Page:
North Korea yesterday declared that it had successfully tested its first intercontinental ballistic missile (ICBM) — a watershed moment in its push to develop a nuclear weapon capable of hitting the mainland US.
US experts said the device could reach Alaska and the launch, which came as Americans prepared to mark Independence Day, triggered a Twitter outburst from US President Donald Trump, who urged China to act to “end this nonsense once and for all.”
North Korea’s possession of an ICBM — something that Trump has vowed “won’t happen” — would force a fundamental recalculation of the strategic threat posed by the isolated, impoverished state.
Photo: KCNA via Reuters
The “landmark” test-fire of a Hwasong-14 missile was overseen by North Korean leader Kim Jong-un, an emotional female announcer said on state television.
The broadcaster showed Kim’s handwritten order to carry out the launch and pictures of him grinning in celebration, clenching his fist.
The rocket was “a very powerful ICBM that can strike any place in the world,” the announcer said, and “a major breakthrough in the history of our republic.”
In a statement, the North Korean Academy of Defense Science, which developed the missile, said it reached an altitude of 2,802km and flew 933km, calling it the “final gate to rounding off the state nuclear force.”
There are still doubts about whether North Korea can miniaturize a nuclear weapon sufficiently to fit it onto a missile nose cone or if it has mastered the technology needed for it to survive the difficult re-entry into the atmosphere, but the nation has made great progress in its missile capabilities since the ascension to power of Kim, who has overseen three nuclear tests and multiple rocket launches.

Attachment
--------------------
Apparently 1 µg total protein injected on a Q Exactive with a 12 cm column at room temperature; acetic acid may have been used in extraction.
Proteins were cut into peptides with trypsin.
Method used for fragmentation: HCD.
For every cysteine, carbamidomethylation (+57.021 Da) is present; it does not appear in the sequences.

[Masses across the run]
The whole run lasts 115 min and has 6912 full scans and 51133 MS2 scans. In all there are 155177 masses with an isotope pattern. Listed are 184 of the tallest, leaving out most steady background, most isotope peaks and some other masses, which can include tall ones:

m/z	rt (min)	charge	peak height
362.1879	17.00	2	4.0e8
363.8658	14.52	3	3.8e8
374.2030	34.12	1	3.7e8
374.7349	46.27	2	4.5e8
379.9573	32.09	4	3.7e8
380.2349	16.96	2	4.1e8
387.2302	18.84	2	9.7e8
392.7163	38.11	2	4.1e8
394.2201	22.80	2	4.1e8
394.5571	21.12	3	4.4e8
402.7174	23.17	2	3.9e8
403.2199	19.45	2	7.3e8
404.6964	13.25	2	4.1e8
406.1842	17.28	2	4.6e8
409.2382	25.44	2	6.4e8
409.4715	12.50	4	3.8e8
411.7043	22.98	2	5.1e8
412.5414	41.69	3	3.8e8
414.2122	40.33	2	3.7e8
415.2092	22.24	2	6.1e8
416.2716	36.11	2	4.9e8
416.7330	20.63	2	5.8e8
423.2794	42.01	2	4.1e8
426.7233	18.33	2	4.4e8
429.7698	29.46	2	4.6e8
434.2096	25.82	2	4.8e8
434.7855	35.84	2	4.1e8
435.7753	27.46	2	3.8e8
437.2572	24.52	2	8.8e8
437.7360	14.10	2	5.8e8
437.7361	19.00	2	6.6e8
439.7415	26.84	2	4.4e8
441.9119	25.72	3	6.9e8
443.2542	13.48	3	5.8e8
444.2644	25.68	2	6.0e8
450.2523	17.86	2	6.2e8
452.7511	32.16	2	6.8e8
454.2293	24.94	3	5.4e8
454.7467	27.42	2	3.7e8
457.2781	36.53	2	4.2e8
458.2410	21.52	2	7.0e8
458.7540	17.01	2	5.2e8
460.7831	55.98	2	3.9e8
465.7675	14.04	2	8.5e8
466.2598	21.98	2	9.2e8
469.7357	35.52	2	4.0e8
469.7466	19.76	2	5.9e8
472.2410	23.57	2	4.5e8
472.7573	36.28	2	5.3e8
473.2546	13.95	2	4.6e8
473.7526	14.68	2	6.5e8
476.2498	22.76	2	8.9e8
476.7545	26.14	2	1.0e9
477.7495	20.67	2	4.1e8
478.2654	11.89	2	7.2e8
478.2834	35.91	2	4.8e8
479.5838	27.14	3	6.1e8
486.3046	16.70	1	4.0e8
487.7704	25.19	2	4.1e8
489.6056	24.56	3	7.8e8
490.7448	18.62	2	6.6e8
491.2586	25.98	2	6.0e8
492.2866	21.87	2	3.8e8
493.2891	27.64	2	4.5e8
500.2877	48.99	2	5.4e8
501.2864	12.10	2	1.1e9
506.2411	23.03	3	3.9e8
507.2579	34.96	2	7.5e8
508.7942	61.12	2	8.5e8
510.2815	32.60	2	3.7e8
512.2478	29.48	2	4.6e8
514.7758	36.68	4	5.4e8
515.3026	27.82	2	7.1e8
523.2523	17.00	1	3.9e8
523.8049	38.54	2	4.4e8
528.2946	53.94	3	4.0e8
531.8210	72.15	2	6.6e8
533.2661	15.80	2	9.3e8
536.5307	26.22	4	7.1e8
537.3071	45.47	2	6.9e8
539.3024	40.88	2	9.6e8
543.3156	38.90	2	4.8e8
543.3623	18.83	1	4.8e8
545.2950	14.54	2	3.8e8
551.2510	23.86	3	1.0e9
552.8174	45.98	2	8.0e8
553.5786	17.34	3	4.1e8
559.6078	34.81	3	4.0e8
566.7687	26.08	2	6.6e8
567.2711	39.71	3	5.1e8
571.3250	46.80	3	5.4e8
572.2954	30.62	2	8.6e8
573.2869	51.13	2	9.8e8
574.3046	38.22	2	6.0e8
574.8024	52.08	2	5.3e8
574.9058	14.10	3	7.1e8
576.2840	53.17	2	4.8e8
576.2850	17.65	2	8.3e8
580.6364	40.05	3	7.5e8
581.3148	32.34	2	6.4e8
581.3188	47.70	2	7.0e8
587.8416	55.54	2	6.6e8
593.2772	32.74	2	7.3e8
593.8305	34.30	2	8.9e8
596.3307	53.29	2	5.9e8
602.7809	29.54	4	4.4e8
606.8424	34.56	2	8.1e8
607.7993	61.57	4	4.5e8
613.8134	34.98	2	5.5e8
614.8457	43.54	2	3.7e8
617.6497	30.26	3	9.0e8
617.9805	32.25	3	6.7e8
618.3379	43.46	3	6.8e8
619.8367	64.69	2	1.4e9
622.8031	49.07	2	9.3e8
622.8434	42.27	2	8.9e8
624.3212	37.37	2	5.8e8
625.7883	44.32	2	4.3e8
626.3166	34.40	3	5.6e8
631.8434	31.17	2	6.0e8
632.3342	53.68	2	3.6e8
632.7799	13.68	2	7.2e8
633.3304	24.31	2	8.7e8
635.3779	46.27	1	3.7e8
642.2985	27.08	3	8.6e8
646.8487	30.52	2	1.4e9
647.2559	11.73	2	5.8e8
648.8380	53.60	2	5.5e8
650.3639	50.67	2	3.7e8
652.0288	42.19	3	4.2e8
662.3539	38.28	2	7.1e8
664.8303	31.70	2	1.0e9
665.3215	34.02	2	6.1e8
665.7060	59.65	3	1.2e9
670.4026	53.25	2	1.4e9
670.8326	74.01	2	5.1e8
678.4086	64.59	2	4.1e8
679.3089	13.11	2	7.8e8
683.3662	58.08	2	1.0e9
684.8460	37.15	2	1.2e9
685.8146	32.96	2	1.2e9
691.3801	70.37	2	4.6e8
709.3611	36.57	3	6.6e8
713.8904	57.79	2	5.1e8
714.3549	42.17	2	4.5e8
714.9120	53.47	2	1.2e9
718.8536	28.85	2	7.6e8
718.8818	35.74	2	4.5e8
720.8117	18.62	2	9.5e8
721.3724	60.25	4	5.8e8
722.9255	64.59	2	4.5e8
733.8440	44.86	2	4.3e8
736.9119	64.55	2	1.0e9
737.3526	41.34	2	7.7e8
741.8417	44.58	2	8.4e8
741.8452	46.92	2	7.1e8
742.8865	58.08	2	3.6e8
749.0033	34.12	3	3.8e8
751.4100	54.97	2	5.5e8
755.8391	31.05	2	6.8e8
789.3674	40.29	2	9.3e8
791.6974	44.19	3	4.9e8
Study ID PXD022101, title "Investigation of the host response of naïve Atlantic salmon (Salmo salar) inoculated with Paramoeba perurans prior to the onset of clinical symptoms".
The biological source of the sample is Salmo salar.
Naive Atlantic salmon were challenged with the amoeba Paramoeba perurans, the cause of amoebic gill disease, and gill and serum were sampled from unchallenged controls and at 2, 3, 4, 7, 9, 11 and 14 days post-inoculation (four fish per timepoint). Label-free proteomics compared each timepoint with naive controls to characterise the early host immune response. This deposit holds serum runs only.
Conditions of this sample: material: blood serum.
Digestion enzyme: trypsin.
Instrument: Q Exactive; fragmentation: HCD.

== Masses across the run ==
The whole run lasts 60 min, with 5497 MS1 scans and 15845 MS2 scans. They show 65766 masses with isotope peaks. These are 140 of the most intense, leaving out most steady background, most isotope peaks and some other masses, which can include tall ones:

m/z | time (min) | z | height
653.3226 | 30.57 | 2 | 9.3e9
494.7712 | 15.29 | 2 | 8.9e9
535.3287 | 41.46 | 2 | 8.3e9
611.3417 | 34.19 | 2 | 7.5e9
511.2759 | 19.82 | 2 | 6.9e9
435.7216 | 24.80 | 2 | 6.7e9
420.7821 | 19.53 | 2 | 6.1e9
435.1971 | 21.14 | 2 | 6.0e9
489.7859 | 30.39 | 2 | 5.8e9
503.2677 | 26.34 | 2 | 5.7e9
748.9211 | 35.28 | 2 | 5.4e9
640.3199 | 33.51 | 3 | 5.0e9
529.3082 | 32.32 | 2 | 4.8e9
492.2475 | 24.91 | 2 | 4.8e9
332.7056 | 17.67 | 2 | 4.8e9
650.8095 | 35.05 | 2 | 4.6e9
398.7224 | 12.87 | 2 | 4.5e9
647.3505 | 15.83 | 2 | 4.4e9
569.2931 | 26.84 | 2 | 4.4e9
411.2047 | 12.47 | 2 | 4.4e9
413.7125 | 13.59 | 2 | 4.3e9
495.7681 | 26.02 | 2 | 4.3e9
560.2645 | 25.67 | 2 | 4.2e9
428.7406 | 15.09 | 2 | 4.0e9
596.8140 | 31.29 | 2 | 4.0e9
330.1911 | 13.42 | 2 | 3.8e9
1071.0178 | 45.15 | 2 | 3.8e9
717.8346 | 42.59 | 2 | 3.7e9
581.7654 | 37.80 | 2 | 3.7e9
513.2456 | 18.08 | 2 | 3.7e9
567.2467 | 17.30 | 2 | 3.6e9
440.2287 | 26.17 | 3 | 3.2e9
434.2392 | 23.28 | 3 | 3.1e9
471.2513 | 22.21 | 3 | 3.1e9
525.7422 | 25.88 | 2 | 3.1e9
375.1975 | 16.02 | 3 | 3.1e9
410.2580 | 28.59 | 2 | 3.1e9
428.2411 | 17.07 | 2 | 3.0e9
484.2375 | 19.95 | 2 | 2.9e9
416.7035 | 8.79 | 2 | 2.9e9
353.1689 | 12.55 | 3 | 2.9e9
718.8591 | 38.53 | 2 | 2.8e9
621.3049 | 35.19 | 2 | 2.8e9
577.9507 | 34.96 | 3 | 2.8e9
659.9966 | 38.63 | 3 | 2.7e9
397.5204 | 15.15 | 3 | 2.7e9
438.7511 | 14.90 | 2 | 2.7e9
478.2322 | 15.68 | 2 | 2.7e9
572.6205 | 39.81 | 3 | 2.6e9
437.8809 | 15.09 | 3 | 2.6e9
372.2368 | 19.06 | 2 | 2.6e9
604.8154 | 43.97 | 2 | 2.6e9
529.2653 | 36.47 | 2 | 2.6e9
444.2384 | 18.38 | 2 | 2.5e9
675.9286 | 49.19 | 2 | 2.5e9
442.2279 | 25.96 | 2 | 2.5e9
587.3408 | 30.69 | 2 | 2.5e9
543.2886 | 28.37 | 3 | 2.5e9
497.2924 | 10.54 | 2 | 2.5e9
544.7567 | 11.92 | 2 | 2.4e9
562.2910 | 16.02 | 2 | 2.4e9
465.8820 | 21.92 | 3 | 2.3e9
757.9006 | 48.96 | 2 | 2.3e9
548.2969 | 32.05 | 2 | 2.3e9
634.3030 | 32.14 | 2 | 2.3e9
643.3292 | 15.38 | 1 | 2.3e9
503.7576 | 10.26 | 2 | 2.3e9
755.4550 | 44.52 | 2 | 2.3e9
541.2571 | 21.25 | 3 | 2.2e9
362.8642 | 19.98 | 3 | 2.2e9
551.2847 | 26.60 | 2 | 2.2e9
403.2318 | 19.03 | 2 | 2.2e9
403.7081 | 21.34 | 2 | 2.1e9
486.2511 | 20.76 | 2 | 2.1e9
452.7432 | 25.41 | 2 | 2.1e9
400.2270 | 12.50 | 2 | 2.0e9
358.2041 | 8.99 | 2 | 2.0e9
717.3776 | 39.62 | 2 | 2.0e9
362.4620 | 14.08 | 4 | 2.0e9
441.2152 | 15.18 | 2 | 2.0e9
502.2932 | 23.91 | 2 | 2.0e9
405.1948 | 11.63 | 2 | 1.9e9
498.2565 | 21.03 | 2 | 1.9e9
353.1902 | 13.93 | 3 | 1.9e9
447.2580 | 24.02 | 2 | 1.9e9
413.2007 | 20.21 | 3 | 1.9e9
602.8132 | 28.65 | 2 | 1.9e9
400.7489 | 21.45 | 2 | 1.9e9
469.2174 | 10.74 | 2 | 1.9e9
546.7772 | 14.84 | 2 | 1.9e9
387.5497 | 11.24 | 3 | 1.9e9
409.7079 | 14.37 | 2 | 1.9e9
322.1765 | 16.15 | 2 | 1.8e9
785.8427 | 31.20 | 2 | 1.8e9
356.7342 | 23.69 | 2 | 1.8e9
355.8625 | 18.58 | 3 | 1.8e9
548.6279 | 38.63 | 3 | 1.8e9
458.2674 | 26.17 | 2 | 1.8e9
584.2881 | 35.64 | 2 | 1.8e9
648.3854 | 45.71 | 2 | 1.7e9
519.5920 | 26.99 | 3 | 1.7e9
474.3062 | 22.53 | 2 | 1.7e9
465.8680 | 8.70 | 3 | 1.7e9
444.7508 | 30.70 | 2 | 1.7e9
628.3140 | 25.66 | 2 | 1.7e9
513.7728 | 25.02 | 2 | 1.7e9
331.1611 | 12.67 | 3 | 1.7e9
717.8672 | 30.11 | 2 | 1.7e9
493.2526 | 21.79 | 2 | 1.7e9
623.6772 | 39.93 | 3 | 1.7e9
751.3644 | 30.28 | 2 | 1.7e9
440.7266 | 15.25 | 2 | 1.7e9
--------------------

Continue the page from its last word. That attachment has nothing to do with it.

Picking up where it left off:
In response to the launch, but before the North Korean announcement, Trump asked on Twitter: “Does this guy have anything better to do with his life?”
US Pacific Command confirmed the test and said it was a land-based, intermediate range missile that flew for 37 minutes before splashing down in the Sea of Japan, adding that the launch did not pose a threat to North America.
The Russian Ministry of Defense called it medium-range in a statement to Russian news agencies, but Tokyo estimated its maximum altitude to have “greatly exceeded” 2,500km, prompting arms control specialist Jeffrey Lewis to respond on Twitter: “That’s it. It’s an ICBM. An ICBM that can hit Anchorage not San Francisco, but still.”
“This launch clearly shows that the threat has grown,” Japanese Prime Minister Shinzo Abe told reporters.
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